Care provided by experienced HIV medical providers results in improved clinical outcomes and more cost-effective care.8,9,10 Thus, whenever possible, HIV care should be provided by health care providers with significant experience and recent training and/or ongoing continuing education related to the evolving standard of HIV care. HIVMA and AAHIVM represent the overwhelming majority of physicians, physician assistants and nurse practitioners who specialize in HIV medicine in the United States. In the absence of a nationally recognized definition of HIV expert clinicians, AAHIVM and HIVMA have developed definitions requiring experience and HIV-specific training. These definitions have been officially recognized and accepted by the states of California and New York and represent the best, current definitions of HIV expertise.11

We recommend that the Health Resources and Services Administration's (HRSA) HIV/AIDS Bureau work in collaboration with HIVMA and AAHIVM to develop guidance documents for CARE Act-funded programs that define HIV-experienced medical providers. The guidance would also highlight models of consultative relationships with expert medical providers for use in communities where experienced medical providers are not available or in situations in which the patient is committed to maintaining a relationship with a provider who does not meet the definition of an expert.

IV. AIDS Education and Training Centers (AETCs): Assisting Current Medical Providers in Providing State-of-the-Art Care and Supporting the Next Generation of HIV Medical Providers

No field of medicine has evolved more rapidly than HIV treatment and, therefore, continuing HIV education is essential. AAHIVM and HIVMA support education and clinical training of HIV medical providers through the AETC program. We feel strongly that AETC programs should reflect and support the multidisciplinary chronic care model that has evolved for treating HIV disease. The focus of the program should be aimed at providing critical clinical updates to practicing HIV medical providers and to assisting primary care clinicians with their efforts to identify and refer patients with HIV infection to experienced medical providers. Initiatives to ensure adequate clinical training for medical providers working in correctional settings; to provide high-quality and culturally competent care to minority patients; to provide education and training to medical providers in rural areas; and to offer web-based clinical training resources to CARE Act-funded clinical providers are all important and should be continued. Linkages between regional AETCs and expert medical providers should be strengthened, and practicing clinicians should be involved in identifying and planning educational activities.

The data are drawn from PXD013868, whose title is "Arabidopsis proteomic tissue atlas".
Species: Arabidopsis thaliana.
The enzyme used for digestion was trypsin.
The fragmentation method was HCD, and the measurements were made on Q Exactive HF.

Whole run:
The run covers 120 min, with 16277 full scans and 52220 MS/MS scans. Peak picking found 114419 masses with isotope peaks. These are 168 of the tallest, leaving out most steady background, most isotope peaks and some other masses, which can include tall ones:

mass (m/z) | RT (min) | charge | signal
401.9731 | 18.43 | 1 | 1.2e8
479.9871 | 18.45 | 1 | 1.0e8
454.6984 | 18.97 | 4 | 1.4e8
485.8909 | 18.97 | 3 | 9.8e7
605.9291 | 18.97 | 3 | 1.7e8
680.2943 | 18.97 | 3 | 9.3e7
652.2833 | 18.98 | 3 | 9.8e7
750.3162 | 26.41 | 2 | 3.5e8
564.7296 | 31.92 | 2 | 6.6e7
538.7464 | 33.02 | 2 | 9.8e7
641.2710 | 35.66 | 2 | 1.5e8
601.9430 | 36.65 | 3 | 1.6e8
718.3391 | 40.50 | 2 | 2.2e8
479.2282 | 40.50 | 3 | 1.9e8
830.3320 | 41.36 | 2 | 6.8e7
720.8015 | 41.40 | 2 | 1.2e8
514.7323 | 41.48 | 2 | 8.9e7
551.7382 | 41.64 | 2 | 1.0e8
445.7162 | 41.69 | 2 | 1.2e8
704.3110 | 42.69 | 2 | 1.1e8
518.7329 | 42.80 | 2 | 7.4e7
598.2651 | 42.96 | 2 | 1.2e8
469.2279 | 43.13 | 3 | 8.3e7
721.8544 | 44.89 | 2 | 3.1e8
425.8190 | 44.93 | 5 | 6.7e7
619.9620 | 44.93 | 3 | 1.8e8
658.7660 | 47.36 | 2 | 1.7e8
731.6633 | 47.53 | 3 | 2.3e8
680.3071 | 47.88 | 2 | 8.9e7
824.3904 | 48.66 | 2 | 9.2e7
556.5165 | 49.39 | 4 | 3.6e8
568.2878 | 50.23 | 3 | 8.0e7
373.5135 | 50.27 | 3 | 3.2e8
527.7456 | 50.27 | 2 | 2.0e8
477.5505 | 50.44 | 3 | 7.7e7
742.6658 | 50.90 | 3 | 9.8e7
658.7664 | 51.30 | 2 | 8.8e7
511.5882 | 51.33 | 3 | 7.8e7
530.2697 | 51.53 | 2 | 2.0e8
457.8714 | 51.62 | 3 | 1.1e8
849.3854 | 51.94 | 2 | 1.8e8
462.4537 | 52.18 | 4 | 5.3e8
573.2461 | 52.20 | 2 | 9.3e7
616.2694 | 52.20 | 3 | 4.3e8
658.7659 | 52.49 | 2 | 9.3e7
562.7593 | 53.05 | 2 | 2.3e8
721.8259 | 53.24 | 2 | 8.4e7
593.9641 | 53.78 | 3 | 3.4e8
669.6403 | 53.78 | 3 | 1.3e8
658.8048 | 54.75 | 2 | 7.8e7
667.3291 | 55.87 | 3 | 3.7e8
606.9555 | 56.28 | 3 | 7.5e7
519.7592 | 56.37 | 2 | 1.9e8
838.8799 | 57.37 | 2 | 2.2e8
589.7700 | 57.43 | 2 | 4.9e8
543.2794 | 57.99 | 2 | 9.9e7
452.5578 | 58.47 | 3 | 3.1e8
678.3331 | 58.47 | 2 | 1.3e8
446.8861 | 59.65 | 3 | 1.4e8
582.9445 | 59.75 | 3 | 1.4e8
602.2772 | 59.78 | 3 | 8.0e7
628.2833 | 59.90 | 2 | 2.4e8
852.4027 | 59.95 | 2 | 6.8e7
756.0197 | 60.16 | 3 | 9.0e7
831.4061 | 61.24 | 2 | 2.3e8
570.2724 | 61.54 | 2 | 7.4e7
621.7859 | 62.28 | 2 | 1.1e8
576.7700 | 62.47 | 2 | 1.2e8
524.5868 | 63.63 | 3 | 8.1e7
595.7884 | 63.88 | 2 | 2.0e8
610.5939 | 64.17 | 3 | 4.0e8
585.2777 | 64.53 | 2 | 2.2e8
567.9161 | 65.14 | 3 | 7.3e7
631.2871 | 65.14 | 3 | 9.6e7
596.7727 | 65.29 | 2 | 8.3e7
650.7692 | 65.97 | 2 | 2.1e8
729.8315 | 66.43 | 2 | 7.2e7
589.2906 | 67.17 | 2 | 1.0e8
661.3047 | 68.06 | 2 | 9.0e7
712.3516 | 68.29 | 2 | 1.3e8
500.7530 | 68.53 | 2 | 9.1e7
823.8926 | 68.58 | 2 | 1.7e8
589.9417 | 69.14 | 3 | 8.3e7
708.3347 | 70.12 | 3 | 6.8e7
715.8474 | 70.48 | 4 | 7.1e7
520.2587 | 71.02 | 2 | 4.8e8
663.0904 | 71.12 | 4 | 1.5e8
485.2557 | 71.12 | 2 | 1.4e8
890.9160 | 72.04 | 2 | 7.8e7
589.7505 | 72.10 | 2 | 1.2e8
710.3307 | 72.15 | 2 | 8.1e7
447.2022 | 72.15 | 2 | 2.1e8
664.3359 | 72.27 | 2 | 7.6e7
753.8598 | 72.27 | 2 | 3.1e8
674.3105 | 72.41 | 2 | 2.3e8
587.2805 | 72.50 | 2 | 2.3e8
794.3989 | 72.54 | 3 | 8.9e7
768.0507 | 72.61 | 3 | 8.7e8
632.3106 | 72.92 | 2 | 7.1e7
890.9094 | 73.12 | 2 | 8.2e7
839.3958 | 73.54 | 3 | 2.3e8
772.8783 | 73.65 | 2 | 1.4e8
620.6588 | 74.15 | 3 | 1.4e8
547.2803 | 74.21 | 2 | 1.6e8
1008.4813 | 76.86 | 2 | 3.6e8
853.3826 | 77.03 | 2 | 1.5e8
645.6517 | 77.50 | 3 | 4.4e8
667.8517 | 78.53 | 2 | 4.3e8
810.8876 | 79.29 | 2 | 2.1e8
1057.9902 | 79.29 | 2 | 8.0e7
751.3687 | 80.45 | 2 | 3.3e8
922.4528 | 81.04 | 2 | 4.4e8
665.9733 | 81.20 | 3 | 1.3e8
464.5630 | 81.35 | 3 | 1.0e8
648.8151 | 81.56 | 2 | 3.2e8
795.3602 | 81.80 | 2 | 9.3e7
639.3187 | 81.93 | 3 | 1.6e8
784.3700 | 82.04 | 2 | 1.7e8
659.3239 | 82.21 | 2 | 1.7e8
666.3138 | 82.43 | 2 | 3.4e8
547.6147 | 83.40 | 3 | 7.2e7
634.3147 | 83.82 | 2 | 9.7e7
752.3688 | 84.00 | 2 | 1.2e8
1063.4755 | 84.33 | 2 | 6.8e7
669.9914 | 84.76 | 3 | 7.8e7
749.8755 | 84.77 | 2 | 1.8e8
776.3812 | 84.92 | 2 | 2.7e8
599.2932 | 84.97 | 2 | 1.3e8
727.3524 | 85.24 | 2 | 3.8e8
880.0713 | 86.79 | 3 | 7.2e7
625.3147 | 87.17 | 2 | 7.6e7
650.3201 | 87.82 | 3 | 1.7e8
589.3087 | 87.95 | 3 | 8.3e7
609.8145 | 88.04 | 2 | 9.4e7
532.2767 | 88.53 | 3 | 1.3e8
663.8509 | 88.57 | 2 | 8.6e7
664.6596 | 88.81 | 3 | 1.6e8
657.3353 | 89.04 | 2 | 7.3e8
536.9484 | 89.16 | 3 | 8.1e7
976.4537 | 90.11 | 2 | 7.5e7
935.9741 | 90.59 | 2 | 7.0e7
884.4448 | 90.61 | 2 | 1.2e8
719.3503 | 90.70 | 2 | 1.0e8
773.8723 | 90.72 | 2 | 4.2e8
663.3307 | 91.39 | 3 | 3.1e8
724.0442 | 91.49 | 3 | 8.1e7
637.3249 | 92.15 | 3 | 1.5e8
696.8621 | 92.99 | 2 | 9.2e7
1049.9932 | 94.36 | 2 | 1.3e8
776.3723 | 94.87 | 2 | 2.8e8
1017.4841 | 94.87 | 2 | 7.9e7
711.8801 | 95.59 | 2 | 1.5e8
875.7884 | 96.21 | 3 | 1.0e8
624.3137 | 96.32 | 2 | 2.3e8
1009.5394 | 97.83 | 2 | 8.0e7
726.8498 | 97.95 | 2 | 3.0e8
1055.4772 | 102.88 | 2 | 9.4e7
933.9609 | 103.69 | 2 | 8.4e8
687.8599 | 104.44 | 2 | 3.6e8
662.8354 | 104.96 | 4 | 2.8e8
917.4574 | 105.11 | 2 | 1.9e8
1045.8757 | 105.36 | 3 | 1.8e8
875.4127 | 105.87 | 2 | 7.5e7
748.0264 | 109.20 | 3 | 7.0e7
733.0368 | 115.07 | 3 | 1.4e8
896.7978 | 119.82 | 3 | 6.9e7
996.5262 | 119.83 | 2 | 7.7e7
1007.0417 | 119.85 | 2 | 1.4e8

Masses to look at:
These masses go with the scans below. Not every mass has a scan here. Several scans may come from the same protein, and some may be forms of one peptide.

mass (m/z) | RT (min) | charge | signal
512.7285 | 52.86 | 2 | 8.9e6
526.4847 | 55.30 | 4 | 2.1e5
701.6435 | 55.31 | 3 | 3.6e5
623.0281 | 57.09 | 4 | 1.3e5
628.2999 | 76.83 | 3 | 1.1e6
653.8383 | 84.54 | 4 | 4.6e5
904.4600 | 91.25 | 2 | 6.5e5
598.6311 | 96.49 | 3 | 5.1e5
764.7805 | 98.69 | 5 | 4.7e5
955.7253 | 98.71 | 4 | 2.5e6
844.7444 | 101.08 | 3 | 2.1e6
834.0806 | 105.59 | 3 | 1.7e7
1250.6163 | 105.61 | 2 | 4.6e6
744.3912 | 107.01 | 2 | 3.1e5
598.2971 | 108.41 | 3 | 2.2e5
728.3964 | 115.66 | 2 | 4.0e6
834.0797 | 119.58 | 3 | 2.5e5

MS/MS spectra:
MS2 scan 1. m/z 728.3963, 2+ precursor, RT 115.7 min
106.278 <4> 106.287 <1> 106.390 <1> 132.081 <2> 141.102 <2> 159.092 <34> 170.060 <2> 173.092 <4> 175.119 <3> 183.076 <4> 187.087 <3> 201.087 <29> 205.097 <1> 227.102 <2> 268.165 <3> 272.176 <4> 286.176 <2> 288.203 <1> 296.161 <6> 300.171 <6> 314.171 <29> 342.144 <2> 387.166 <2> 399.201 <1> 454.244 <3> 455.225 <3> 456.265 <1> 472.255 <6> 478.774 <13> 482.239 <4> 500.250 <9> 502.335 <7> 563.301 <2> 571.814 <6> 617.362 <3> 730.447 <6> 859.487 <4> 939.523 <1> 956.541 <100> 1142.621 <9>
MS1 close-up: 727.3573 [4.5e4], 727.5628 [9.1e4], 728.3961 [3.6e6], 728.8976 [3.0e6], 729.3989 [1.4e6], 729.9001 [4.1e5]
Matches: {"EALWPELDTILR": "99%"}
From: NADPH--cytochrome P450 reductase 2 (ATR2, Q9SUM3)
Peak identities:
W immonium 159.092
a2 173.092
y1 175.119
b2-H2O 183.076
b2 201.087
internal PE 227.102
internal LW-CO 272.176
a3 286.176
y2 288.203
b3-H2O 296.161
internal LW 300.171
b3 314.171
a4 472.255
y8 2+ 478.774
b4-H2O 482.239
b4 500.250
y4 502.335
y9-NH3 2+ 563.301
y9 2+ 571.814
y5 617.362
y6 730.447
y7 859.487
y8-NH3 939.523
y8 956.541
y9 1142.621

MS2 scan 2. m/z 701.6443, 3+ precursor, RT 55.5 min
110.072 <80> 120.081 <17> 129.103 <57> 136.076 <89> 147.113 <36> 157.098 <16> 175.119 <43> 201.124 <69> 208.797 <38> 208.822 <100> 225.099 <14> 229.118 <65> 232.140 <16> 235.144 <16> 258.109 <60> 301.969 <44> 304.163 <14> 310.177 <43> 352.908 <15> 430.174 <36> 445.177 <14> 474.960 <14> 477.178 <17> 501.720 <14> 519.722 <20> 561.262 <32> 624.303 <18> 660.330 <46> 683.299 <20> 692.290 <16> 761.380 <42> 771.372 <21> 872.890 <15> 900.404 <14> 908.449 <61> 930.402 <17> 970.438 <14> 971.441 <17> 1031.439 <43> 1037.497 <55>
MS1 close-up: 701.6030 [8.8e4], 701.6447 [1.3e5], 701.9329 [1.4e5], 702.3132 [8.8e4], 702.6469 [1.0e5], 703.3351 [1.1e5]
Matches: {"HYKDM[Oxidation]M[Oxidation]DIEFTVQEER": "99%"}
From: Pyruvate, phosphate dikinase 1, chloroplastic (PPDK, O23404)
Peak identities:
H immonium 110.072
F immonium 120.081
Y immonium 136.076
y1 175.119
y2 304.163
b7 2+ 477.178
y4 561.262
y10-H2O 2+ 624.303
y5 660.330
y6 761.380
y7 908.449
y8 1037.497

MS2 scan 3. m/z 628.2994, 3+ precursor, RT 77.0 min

After 23 years of the AIDS epidemic, it is vital that the authorization and funding of the AETC program be expanded to include initiatives aimed at attracting and training new medical providers to take care of the HIV patient population in the years to come. As the generation of medical providers who entered the field of HIV medicine at the advent of the epidemic begins to retire, we must begin to take steps to ensure an adequate and well-trained clinical work force. A shortage of HIV medical providers is already manifest in several geographic areas and is impeding access to care. The complexities and challenges of HIV treatment along with low reimbursement rates are compounded by the fact that HIV/AIDS disproportionately affects people who are poor, minority and disenfranchised.12 To enter the field as a clinician requires dedication to the patient population along with a commitment to learn and maintain a medical knowledge base that crosses multiple medical specialties and becomes more complicated the longer patients are in treatment. We are very grateful for the significant advances in HIV treatment that allow our patients to live longer. However, we are seriously concerned that there will not be a qualified work force in the near future to care for our current patients and the 40,000 new people diagnosed with HIV disease annually,13 in the near future.

HIVMA and AAHIVM recommend that the authorization and funding of the AETC program be expanded to include programs related to providing training to new clinicians interested in entering the field and to providing incentives for individuals to enter the field of HIV medicine. Specifically, we recommend that new funding be authorized for clinical training in HIV medicine in accredited programs. We also recommend that new funding be authorized for loan forgiveness programs to provide an incentive for individuals to participate in a training program in HIV medicine. Such loan forgiveness programs could be modeled on programs like the National Institutes of Health program for clinical researchers, and loan forgiveness could be granted based on a commitment to practice HIV medicine for two years in an underserved area of the United States or the developing world.